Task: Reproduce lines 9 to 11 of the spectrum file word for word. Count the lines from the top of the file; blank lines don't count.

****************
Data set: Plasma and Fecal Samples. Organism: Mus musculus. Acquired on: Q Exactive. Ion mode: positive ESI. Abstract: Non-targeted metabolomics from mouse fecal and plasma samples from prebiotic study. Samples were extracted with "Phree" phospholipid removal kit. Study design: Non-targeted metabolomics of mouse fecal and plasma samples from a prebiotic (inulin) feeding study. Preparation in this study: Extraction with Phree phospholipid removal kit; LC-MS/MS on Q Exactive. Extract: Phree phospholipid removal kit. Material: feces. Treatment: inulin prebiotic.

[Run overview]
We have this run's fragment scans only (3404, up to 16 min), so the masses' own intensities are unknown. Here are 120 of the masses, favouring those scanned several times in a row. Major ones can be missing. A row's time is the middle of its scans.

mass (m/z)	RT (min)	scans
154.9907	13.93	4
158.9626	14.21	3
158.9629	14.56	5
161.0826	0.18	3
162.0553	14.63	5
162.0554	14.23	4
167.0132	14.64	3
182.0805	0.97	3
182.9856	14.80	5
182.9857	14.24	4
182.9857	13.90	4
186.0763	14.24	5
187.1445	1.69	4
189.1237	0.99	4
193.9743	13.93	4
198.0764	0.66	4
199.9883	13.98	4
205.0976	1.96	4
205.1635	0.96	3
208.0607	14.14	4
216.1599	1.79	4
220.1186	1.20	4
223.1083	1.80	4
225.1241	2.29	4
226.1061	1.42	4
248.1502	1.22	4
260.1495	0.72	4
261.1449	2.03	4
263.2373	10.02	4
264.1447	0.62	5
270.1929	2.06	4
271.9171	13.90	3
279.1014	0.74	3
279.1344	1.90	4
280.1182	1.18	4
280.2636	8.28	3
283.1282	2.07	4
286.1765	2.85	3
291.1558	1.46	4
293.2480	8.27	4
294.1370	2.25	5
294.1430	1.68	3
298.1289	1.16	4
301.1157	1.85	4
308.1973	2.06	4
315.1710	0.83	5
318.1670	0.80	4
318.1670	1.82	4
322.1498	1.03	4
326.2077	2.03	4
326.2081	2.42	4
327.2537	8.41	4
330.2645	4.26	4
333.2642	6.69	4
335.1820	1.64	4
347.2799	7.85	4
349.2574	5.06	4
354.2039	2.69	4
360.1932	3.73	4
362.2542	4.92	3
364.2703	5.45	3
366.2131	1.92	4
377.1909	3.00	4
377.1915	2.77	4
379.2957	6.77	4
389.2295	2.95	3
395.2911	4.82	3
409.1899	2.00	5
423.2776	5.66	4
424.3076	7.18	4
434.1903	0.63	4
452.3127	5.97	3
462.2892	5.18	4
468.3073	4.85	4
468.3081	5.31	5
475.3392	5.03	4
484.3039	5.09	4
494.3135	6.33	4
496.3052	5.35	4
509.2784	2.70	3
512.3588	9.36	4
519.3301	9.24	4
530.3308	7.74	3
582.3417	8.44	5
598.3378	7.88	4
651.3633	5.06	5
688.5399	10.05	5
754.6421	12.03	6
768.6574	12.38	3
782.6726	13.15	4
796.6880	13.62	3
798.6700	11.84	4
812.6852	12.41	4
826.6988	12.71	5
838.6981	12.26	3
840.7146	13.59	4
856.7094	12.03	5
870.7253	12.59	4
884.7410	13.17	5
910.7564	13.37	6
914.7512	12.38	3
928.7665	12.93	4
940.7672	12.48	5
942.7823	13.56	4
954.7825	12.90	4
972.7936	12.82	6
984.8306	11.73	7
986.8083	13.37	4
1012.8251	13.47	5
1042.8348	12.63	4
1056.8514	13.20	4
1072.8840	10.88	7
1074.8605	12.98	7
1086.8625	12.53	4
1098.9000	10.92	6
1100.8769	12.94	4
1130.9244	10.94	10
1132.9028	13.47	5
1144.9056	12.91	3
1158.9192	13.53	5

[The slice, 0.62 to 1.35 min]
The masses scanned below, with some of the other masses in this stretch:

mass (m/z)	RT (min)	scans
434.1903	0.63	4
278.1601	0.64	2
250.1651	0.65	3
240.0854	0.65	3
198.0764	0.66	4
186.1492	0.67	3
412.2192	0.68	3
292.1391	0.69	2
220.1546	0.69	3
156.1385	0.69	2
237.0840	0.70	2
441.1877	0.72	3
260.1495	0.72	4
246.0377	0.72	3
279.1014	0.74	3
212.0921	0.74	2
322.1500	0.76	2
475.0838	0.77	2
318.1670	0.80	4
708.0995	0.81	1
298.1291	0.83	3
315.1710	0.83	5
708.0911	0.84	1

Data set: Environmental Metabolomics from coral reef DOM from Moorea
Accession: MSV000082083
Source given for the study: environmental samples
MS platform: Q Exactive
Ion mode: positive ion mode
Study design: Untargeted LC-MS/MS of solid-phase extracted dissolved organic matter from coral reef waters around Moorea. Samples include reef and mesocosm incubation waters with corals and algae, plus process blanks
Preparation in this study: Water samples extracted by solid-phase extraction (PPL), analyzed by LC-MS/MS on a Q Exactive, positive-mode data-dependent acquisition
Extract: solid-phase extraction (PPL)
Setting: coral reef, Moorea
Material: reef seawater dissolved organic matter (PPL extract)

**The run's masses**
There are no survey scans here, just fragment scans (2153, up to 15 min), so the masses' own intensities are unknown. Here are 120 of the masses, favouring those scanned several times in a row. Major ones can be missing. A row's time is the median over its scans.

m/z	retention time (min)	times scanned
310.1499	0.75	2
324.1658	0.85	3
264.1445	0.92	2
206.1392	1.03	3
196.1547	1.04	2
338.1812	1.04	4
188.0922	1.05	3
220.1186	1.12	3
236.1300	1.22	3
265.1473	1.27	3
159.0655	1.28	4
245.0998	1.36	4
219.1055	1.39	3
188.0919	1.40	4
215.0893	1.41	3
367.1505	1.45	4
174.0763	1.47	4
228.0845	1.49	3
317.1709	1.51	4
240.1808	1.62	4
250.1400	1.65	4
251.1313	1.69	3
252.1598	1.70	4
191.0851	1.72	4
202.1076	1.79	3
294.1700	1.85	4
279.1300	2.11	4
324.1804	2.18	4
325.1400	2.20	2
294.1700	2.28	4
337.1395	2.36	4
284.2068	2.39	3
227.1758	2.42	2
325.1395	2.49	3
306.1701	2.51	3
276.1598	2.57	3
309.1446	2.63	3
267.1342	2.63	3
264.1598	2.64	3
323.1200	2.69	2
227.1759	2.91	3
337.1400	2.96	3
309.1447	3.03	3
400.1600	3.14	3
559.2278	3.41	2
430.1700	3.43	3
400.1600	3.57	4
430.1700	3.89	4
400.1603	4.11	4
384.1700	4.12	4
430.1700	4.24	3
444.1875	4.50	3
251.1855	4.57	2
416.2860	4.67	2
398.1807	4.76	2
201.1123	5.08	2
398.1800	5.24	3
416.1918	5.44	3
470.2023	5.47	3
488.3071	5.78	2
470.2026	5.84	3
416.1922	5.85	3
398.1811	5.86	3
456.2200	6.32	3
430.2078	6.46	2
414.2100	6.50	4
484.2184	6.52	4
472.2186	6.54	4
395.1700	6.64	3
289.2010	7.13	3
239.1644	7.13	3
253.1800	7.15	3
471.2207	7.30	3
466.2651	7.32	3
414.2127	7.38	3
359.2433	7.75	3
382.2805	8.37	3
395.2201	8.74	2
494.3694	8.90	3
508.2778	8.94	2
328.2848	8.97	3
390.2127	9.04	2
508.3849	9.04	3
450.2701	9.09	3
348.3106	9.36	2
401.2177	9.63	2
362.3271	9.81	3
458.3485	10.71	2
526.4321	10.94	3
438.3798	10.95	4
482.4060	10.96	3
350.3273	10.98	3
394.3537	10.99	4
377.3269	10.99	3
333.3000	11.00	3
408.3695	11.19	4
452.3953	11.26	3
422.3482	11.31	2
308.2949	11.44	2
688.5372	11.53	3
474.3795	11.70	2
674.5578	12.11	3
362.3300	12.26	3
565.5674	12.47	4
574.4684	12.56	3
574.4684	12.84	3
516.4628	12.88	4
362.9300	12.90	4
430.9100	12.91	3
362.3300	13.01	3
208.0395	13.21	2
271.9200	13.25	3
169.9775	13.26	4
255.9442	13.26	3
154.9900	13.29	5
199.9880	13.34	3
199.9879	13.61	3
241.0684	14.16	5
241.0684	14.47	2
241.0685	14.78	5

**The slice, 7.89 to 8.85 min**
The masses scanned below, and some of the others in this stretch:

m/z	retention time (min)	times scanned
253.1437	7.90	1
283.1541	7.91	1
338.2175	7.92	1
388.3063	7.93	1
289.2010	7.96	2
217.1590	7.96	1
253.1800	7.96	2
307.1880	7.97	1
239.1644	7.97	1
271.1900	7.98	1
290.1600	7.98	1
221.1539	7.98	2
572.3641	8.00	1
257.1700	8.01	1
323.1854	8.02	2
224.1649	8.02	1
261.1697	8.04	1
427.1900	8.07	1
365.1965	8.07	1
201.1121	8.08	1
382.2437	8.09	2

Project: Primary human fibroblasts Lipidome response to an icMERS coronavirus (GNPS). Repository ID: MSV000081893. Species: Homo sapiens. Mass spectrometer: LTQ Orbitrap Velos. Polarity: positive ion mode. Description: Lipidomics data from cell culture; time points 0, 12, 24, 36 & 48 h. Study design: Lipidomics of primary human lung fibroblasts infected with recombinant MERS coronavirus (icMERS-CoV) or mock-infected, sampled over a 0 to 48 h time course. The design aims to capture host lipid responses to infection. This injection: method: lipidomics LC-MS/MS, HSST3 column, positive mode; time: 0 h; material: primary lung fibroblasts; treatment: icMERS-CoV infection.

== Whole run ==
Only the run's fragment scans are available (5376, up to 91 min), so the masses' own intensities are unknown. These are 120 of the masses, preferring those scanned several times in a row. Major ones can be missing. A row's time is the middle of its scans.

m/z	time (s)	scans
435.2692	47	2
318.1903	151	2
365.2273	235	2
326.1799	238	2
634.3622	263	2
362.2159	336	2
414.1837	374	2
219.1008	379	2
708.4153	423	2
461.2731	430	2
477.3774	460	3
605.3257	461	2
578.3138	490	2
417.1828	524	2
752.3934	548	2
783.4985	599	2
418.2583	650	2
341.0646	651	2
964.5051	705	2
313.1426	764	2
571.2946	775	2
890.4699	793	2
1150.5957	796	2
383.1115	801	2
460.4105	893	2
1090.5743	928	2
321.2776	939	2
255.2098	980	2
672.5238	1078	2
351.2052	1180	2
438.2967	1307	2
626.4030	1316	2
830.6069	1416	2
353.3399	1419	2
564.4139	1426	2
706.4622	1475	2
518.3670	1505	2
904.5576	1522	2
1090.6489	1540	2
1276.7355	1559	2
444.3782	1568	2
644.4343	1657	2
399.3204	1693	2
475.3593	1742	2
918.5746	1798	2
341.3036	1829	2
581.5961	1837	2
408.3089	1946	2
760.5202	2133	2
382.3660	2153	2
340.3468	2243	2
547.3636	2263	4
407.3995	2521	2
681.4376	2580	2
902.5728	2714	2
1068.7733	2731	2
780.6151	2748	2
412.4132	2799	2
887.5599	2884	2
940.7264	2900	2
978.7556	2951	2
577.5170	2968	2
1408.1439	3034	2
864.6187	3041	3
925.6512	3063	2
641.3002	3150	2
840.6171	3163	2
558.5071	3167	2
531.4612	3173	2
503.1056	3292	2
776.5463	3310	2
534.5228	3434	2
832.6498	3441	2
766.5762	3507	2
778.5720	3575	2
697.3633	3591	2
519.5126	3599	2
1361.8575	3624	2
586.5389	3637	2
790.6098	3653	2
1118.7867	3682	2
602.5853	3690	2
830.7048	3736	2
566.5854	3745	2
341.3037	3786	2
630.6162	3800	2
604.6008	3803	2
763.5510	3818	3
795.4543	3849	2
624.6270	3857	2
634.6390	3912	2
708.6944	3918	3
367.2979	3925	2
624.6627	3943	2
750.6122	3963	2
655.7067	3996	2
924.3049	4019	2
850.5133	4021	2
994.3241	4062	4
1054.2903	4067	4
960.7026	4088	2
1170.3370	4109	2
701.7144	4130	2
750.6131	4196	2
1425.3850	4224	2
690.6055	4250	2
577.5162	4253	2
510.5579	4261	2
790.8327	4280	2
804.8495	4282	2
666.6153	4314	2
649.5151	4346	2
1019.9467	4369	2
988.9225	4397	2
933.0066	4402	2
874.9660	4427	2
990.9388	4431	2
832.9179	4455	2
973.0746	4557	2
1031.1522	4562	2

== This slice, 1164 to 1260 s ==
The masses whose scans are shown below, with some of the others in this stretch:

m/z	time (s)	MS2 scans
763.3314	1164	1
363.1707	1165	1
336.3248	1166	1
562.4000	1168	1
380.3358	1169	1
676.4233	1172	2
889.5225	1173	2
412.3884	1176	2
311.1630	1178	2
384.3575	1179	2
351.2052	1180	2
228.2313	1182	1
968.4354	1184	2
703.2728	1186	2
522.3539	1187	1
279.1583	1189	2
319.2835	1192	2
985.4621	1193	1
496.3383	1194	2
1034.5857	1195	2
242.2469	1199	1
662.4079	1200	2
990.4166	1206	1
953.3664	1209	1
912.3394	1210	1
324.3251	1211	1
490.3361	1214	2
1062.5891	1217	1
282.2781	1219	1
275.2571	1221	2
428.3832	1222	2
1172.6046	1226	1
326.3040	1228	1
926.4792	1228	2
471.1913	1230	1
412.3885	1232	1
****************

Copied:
162.0553	14.63	5
162.0554	14.23	4
167.0132	14.64	3